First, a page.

Combat Mission: Shock Force 2
Combat Mission: Shock Force 2 represents a 1:1 modeled war between Western allies and Syrian forces a little over a decade ago. This is a hypothetical conflict, mind you, or else you’d have read about it, right? Right off the bat I’ll just mention that the game and all of its modules are pretty pricy, but that won’t stop wargamers who have been fans of Battlefront’s games—hopefully the initial investment won’t dissuade would-be neophytes of the franchise.
Included with the base game is a ton of juicy wargaming content. Even though only the US forces and Syrian forces are represented, each has a relatively vast array of weapons, equipment, and personnel at their disposal. You’ve got everything from heavy and light armor assets, civilian vehicles (some with big boom-boom guns and some lined with explosive devices, and a whole slew of air and artillery assets that each side can call in.
It also includes twenty battle scenarios, along with a separate campaign packed with additional conflicts. But don’t worry, there’s a full-on campaign that acts as a tutorial that you can dive into first. There’s also a battle creation mode along with a scenario editor if you’re the creative type. You can scale each battle to be as big or small as you’d like—from brigade-sized engagements all the way down to platoon level.
Launching with the base game are three DLC packs (or modules as they’re called here) that vastly expand the level of content.
First up is the Combat Mission Shock Force 2: Marines, which is described as follows:
“CMSF2 Marines Module introduces the elite United States Marine Corps to the fictional 2008 Syrian setting. Syrian Airborne forces, armed with some of the latest Russian equipment, also make their debut. Accordingly, this module adds a significant number of new formations, units, weapons, equipment and vehicles for both the US and Syrian sides, as well as brand new missions, maps and a campaign.”
Next up is Combat Mission Shock Force 2: British Forces:
“The full range of British heavy and light forces are included. That means all new weaponry, from the new version of the L85A2 rifle to the Challenger 2, are all portrayed in Combat Mission’s usual fine level of detail. As a bonus feature the US Army’s Infantry Brigade Combat Team formations and equipment are also included, which rounds out the US Army force types.”
And finally (as if that weren’t enough), there’s the Combat Mission Shock Force 2: NATO Forces module:
“Now you have a chance to play with the forces of three additional NATO countries; Germany, Canada, and the Netherlands. Each force is truly unique, not only from each other but from all other forces available in Combat Mission. Tactics and even strategies need to be adjusted to take into consideration the differences in organization, equipment, and intended uses.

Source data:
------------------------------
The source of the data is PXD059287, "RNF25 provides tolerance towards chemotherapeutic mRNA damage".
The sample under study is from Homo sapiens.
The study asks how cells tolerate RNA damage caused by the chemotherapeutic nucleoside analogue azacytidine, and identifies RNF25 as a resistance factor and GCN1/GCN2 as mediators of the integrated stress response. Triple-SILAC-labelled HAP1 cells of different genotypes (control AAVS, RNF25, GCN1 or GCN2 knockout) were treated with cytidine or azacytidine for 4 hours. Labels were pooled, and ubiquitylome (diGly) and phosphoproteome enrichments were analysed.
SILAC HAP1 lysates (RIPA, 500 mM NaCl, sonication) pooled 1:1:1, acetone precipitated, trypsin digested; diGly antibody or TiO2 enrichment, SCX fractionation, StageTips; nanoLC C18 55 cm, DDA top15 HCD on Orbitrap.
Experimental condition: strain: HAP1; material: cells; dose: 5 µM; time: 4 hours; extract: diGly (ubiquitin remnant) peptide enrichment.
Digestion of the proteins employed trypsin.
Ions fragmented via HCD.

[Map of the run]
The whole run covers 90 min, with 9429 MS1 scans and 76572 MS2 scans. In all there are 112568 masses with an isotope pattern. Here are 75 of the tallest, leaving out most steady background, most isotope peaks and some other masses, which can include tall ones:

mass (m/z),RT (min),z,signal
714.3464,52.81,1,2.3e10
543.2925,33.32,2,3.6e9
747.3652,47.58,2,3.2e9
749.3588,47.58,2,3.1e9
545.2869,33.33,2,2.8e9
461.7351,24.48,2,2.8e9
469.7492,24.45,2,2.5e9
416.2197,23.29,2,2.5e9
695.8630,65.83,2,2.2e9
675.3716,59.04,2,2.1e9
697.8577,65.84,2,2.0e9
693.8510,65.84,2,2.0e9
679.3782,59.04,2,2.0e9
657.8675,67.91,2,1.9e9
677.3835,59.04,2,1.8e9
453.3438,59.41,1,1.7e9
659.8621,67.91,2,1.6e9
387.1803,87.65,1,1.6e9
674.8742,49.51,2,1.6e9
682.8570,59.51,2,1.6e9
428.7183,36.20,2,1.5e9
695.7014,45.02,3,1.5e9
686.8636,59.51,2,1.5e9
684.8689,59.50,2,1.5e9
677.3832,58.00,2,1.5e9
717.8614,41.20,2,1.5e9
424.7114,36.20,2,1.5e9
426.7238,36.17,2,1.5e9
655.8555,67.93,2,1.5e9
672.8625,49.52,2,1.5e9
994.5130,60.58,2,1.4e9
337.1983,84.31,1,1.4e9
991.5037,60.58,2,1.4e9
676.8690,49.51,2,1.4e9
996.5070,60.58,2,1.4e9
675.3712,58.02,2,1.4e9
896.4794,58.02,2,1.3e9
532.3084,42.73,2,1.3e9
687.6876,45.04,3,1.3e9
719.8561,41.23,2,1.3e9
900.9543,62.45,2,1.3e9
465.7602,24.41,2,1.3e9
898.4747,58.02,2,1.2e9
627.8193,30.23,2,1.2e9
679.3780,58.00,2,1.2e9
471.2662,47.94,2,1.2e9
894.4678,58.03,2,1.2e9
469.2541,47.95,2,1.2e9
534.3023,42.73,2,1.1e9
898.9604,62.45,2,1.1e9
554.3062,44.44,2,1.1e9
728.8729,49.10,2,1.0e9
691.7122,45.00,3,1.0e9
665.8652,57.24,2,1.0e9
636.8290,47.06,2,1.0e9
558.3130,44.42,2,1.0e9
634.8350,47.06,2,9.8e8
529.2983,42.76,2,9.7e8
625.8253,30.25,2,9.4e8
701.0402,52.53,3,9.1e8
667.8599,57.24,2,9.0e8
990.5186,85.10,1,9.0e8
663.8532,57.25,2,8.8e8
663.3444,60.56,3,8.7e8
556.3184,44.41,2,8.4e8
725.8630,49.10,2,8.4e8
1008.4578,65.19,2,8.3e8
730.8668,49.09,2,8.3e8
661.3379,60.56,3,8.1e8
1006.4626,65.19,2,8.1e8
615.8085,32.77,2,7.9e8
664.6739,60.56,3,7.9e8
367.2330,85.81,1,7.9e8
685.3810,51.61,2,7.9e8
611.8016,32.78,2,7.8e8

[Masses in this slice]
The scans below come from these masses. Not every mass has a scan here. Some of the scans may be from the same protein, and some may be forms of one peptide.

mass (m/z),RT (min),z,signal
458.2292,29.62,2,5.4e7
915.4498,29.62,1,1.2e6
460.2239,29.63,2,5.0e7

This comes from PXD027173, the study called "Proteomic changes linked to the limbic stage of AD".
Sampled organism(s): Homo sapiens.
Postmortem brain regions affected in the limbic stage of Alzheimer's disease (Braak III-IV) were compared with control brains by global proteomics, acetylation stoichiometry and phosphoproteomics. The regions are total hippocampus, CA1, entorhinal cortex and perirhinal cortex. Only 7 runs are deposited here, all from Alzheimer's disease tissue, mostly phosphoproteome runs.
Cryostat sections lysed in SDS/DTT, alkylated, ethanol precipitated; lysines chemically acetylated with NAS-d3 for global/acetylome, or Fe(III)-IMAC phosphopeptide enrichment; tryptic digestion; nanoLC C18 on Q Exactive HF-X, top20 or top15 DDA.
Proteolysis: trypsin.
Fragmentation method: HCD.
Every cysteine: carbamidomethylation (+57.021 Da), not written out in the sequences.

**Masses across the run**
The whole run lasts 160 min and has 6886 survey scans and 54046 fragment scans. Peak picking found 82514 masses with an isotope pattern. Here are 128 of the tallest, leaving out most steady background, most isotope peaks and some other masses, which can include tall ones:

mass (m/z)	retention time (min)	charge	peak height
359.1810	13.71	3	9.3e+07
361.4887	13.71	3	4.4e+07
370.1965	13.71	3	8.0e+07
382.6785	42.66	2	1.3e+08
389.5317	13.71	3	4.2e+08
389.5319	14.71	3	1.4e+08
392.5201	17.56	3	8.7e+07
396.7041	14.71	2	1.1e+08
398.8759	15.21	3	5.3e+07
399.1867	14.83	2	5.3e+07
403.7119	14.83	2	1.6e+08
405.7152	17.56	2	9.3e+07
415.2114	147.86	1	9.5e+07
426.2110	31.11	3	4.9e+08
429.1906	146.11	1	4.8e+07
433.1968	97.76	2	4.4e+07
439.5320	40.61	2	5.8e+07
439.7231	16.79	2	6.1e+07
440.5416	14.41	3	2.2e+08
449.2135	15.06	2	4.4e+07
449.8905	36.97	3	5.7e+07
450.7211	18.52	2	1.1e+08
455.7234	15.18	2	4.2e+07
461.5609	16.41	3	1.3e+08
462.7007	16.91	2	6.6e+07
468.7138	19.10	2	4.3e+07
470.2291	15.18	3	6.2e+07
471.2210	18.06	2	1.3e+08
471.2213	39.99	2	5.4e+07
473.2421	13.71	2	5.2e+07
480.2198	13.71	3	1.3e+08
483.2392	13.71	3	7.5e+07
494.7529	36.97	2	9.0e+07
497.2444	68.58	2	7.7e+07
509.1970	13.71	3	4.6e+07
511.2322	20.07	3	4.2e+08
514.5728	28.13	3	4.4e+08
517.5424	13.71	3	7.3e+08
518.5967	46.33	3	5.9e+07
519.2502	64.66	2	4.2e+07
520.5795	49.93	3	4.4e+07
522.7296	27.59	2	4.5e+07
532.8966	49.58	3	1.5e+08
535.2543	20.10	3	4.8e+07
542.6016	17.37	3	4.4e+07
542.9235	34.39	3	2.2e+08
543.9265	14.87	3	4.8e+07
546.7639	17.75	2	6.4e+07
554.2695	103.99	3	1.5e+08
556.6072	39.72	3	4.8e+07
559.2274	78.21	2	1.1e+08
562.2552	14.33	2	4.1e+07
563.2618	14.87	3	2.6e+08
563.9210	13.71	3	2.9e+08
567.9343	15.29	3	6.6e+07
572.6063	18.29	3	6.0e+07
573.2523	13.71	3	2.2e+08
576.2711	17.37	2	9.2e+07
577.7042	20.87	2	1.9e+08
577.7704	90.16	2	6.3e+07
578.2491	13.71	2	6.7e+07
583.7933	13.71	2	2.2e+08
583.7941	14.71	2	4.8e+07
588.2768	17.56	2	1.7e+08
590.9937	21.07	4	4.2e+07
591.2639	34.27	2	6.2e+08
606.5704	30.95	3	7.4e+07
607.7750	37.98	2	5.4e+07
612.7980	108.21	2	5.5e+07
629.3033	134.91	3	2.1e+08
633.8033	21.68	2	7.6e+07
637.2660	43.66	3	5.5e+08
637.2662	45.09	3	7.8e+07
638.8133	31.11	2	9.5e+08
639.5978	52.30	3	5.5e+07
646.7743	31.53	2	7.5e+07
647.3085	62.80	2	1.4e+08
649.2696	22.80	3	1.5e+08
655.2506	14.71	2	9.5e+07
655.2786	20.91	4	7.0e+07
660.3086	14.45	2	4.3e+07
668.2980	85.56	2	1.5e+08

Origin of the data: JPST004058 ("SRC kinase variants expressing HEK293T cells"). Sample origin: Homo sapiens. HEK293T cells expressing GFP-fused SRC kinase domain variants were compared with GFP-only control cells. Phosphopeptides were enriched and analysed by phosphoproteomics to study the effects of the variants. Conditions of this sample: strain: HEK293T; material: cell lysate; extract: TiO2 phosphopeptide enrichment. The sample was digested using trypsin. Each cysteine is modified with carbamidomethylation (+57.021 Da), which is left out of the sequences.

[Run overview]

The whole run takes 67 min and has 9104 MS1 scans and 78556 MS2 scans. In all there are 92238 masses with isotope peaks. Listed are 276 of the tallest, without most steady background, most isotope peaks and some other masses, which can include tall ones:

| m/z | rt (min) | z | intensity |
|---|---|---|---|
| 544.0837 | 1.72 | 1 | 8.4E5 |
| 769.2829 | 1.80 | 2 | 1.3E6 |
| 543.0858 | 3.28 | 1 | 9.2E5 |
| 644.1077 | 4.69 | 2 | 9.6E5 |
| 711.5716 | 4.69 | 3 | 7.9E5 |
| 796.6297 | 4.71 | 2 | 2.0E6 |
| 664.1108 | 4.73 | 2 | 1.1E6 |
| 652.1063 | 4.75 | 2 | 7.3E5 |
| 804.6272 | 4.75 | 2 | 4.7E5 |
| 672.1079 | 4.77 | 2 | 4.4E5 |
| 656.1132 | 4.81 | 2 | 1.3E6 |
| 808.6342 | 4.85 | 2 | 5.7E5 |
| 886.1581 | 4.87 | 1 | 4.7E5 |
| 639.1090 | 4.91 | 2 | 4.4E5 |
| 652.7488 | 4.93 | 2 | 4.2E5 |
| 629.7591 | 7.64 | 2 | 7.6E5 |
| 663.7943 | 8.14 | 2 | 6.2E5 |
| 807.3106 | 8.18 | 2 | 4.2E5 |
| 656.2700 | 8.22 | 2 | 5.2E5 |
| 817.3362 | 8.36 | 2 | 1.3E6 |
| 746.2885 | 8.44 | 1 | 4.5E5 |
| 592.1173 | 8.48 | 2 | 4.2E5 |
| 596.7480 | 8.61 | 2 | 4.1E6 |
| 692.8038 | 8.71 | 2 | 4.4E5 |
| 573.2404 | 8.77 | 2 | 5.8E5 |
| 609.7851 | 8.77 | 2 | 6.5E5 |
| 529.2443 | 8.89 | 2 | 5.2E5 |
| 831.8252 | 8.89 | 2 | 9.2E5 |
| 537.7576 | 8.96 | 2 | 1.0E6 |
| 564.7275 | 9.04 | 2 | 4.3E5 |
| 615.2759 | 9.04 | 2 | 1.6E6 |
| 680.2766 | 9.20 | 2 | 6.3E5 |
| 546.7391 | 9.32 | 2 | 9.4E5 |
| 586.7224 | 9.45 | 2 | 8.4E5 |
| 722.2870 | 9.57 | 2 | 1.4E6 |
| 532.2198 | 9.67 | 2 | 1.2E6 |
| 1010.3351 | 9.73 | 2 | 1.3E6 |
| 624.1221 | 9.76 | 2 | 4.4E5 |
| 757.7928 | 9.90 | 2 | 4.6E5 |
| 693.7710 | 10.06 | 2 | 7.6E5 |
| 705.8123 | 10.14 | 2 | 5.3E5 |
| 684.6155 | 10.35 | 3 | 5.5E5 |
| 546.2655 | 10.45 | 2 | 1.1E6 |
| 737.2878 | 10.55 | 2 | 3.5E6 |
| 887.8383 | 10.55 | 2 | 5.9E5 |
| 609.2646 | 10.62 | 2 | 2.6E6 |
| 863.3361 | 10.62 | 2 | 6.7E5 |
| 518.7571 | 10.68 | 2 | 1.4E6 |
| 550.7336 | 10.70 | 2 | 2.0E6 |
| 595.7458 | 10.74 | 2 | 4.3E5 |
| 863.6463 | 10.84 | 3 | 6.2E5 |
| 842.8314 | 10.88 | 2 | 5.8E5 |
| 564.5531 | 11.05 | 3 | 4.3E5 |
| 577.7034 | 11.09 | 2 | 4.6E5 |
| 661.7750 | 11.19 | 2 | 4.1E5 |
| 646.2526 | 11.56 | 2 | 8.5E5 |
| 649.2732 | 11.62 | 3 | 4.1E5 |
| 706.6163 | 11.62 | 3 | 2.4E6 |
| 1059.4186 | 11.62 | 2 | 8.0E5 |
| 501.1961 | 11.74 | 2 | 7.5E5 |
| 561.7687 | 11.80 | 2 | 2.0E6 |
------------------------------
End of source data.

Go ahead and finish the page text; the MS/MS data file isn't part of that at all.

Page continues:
A wide range of light, medium, and heavy forces are now at your fingertips. Additionally some new, much requested, units and vehicles (and air support!) are now available for the Syrian side. The challenges are readily experienced with the three campaigns (one of each new nation), 24 standalone scenarios, and numerous Quick Battle maps.”
That’s a ton of additional content no matter how you slice it. And since the first Combat Mission: Shock Force game had a very active modding community, you can expect that to cross over to this latest title. The original mods included new graphical touches to emulate modern Middle-Eastern conflicts, a huge variety of combat scenarios, and a wide range of additional campaigns to try out.
There are five different difficulty levels in Combat Mission: Shock Force 2’s solo play mode. You can choose between pausable real-time and turn-based modes. I’ve discovered that although real-time mode is more exciting since everything is moving as you watch it unfold in real-time, for larger battles I’d often use turn-based in order to keep track of everything, especially when chaos breaks out and you’re trying to get a handle on the situation.
Combat Mission: Shock Force 2’s visuals are decent if a little dated. But they give the game a sort of gritty appeal that harkens back to the hardcore wargames of the 90s. I’m not saying that they look quite that old, but they give you that same vibe back when developers created games chiefly for fun and content as opposed to pretty graphics.
I’d say that if you’re into hardcore wargames that realistically portray modern warfare, do yourself a favor and grab Combat Mission: Shock Force 2.
Combat Mission: Shock Force 2 has some pretty good looking graphics that make its wargame gameplay truly shine. However, you want to have a pretty beefy gaming PC or gaming laptop in order to play it at a decent framerate. So, you may just want to invest in a decent gaming rig:
Visit CyberpowerPC’s website to check out all of the other great deals as well!